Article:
Attorney General Eric Holder has racked up more than $4.2 million in travel expenses over four years, including $697,525 in taxpayer-provided personal trips to resort areas like Martha's Vineyard and Atlantic City, according to documents provided to the watchdog group Judicial Watch.

The records from Justice and provided to Secrets show that Holder, who is required to travel on government aircraft because of security, submitted bills of $16,452.50 to speak at Al Sharpton's National Action Network on New York in April 2011, $38,108.18 in expenses to address the pro-immigration reform group LULAC in June 2012, and $38,108.18 to speak to another pro-immigration group, La Raza, in Las Vegas in July 2012.

What's more, Judicial Watch revealed an April trip to a U.S.-Mexico Arms Trafficking Strategy Meeting, an issue the attorney general said he wasn't involved in.

Judicial Watch said that the documents were a response to an August 2012 Freedom of Information Act request. The group said that the expenses were too high.

Overall, Judicial Watch said the documents detailed 213 trips out of Washington between March 27, 2009 and August 24, 2012, for a price of $4,263,704.01. It is not uncommon for an attorney general to travel often.

The documents found that 31 of the trips were personal, for a total cost of $697,525.20. Included were two trips to Martha's Vineyard for $95,184.50, one to Atlantic City in September 2010 for $7,408. The Martha's Vineyard tab calculated by Judicial Watch doesn't include a third "combined business and personal" trip, including a business stop in Milwaukee, last August at a cost of $60,273.15.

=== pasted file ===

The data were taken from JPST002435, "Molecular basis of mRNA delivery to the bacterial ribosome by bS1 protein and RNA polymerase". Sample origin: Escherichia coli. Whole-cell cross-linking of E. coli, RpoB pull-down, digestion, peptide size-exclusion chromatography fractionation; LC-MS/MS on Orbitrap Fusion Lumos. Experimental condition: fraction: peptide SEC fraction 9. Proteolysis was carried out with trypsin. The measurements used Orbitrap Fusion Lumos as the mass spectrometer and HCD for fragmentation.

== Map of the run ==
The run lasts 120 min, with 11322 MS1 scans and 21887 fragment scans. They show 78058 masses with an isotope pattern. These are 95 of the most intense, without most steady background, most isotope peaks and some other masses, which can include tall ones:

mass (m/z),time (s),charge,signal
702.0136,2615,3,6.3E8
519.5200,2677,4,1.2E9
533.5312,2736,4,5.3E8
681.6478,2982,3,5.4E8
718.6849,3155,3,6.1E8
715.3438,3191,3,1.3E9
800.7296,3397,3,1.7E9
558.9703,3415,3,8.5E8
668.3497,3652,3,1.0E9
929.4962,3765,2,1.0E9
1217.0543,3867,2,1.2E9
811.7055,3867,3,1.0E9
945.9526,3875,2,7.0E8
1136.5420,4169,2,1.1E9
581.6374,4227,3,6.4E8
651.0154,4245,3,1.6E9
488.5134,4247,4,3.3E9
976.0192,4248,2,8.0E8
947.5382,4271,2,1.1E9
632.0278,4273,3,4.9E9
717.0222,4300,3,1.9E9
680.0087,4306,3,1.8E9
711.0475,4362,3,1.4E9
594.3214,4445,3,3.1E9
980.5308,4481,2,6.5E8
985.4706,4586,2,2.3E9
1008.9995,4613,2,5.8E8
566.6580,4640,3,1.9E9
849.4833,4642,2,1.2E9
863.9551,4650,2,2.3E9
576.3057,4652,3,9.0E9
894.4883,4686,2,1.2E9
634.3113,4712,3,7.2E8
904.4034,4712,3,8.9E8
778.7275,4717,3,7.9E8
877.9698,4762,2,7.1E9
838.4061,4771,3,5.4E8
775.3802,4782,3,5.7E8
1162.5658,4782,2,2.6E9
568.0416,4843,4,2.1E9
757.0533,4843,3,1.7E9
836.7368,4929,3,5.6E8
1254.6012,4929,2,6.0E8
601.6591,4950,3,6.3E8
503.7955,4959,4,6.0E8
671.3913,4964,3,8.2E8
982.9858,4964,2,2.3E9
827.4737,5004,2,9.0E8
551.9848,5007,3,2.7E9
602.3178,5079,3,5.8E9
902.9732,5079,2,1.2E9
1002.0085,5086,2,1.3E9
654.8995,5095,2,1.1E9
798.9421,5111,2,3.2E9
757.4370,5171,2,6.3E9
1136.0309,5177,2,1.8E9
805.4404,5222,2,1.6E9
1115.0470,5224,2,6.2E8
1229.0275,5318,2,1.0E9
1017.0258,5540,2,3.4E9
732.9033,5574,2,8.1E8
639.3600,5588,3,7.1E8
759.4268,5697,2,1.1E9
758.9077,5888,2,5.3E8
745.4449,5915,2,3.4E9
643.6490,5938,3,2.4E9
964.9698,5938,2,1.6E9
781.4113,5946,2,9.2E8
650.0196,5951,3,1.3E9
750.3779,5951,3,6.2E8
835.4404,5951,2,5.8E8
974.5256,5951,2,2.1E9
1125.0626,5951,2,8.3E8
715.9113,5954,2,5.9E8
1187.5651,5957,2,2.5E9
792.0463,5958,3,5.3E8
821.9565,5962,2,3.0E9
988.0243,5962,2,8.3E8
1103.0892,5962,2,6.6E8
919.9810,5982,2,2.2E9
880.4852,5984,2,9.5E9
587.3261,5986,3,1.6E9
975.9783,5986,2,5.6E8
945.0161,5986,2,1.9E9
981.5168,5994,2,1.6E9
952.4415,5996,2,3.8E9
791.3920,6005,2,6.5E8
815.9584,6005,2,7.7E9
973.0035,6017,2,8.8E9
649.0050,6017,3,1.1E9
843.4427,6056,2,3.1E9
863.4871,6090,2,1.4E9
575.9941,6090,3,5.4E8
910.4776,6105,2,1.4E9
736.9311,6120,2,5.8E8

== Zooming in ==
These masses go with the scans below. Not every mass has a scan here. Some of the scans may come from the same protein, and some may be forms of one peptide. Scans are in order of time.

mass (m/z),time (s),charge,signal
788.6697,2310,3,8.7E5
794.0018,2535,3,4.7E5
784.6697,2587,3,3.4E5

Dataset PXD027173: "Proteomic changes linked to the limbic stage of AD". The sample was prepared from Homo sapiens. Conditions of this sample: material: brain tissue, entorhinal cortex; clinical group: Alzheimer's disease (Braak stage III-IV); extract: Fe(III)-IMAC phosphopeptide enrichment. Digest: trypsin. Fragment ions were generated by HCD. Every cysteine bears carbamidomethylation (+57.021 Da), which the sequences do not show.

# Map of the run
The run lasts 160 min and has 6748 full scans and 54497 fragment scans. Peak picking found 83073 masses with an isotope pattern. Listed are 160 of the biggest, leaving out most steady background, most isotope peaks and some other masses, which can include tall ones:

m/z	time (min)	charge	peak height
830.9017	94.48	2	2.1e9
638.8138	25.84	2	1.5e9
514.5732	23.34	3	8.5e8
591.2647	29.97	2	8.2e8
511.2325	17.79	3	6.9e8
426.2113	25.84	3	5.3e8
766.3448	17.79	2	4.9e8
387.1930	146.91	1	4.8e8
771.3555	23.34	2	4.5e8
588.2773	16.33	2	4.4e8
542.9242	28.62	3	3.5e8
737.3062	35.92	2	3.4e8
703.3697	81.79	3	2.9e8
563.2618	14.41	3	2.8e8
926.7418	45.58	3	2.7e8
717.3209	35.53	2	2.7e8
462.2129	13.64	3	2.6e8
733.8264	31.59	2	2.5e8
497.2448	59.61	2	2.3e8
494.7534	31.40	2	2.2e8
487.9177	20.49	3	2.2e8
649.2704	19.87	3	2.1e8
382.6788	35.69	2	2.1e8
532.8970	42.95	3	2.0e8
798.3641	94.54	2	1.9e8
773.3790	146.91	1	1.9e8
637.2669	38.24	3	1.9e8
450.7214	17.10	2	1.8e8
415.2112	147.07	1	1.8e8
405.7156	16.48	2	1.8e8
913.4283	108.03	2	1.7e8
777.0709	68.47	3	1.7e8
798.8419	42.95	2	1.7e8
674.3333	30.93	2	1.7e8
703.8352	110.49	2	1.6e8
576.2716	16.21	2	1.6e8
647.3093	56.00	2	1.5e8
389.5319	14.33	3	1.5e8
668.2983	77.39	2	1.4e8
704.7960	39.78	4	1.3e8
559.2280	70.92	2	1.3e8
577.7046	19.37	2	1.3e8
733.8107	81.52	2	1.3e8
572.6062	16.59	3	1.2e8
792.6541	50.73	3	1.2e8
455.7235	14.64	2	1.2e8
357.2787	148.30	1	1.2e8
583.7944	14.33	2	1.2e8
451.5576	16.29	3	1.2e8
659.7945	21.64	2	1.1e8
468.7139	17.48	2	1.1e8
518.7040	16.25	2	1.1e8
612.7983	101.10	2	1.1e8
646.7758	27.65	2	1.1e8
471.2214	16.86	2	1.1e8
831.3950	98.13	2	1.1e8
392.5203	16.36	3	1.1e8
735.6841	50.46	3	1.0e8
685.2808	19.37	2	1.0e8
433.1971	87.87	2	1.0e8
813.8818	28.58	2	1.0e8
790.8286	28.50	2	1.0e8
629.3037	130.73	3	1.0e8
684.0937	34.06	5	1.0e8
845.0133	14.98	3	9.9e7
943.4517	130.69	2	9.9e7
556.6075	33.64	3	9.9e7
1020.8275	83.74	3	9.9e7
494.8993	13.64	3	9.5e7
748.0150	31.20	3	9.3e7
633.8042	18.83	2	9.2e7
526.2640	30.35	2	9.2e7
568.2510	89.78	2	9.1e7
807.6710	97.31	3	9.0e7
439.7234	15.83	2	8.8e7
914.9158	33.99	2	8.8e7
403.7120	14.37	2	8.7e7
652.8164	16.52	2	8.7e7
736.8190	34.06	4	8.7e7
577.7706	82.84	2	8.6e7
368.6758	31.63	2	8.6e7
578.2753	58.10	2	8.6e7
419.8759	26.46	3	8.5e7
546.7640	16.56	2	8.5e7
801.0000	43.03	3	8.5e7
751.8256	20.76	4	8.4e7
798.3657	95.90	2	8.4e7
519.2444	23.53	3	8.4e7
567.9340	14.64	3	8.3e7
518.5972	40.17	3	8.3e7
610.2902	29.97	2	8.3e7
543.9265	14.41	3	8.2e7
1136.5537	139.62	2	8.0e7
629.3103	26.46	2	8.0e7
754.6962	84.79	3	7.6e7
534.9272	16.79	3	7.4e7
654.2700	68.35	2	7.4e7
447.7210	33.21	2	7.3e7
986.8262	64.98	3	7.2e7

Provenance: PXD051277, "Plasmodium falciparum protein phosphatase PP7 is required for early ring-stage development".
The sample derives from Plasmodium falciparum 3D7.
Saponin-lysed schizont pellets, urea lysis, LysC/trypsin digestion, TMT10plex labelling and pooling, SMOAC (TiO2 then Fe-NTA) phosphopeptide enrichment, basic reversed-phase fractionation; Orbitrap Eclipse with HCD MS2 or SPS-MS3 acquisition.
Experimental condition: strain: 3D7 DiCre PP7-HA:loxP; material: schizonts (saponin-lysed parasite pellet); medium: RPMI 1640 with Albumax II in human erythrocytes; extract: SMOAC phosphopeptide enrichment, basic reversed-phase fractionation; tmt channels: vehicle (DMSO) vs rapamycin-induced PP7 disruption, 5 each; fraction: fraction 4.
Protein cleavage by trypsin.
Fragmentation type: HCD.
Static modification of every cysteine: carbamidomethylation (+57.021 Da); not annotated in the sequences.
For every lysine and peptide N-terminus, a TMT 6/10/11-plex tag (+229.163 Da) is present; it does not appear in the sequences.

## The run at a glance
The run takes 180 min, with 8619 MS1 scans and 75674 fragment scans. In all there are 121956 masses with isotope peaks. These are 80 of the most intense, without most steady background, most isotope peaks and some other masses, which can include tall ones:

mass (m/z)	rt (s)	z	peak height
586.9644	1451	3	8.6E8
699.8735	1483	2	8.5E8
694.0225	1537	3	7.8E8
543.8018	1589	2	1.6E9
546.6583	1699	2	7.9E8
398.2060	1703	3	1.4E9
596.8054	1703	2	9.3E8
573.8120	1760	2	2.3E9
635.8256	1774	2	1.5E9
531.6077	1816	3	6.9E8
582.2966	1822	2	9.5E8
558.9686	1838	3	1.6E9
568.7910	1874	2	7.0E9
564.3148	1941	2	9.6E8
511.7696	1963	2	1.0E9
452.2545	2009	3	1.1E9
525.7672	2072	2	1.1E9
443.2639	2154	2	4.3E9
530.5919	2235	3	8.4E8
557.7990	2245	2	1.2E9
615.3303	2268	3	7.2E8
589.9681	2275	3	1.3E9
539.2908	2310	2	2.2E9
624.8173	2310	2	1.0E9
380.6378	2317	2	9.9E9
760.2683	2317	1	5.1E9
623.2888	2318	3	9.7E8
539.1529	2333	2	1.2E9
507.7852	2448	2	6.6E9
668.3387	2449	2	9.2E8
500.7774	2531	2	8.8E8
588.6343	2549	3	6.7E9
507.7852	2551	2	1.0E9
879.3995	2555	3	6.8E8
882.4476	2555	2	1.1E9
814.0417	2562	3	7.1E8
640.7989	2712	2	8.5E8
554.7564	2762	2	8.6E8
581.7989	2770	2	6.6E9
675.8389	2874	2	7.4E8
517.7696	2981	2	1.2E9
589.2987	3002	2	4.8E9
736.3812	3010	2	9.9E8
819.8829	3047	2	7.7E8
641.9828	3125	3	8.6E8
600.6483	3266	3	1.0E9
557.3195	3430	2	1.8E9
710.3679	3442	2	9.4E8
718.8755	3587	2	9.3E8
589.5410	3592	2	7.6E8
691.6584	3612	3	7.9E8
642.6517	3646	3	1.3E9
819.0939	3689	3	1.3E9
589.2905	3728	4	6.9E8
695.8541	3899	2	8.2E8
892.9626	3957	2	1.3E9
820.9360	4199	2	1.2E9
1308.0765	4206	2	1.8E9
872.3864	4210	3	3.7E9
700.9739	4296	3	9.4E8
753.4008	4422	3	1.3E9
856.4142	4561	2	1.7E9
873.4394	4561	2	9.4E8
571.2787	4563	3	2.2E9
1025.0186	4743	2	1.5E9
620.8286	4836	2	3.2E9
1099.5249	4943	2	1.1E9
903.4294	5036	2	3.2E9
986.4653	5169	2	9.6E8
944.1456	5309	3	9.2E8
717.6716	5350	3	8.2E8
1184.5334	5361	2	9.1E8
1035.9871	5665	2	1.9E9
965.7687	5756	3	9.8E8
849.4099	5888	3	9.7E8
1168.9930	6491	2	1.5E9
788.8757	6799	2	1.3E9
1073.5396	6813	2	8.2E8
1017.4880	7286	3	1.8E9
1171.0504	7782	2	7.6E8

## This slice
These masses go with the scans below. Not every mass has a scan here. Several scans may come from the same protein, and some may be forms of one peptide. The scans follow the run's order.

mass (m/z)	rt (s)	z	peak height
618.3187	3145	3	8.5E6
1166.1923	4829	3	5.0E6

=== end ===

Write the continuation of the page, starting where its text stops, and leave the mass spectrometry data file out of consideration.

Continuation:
In their release, Judicial Watch said that Holder typically travels in a Gulfstream V.

"I hope these documents help Attorney General Holder understand the burden his unnecessary personal travel places on American taxpayers," said Judicial Watch President Tom Fitton. "The notion that federal officials such as Holder have access to a fleet of luxury jets for discounted personal travel for 'security' reasons should strike most Americans as a scam that needs to be reformed."

Paul Bedard, The Washington Examiner's "Washington Secrets" columnist, can be contacted at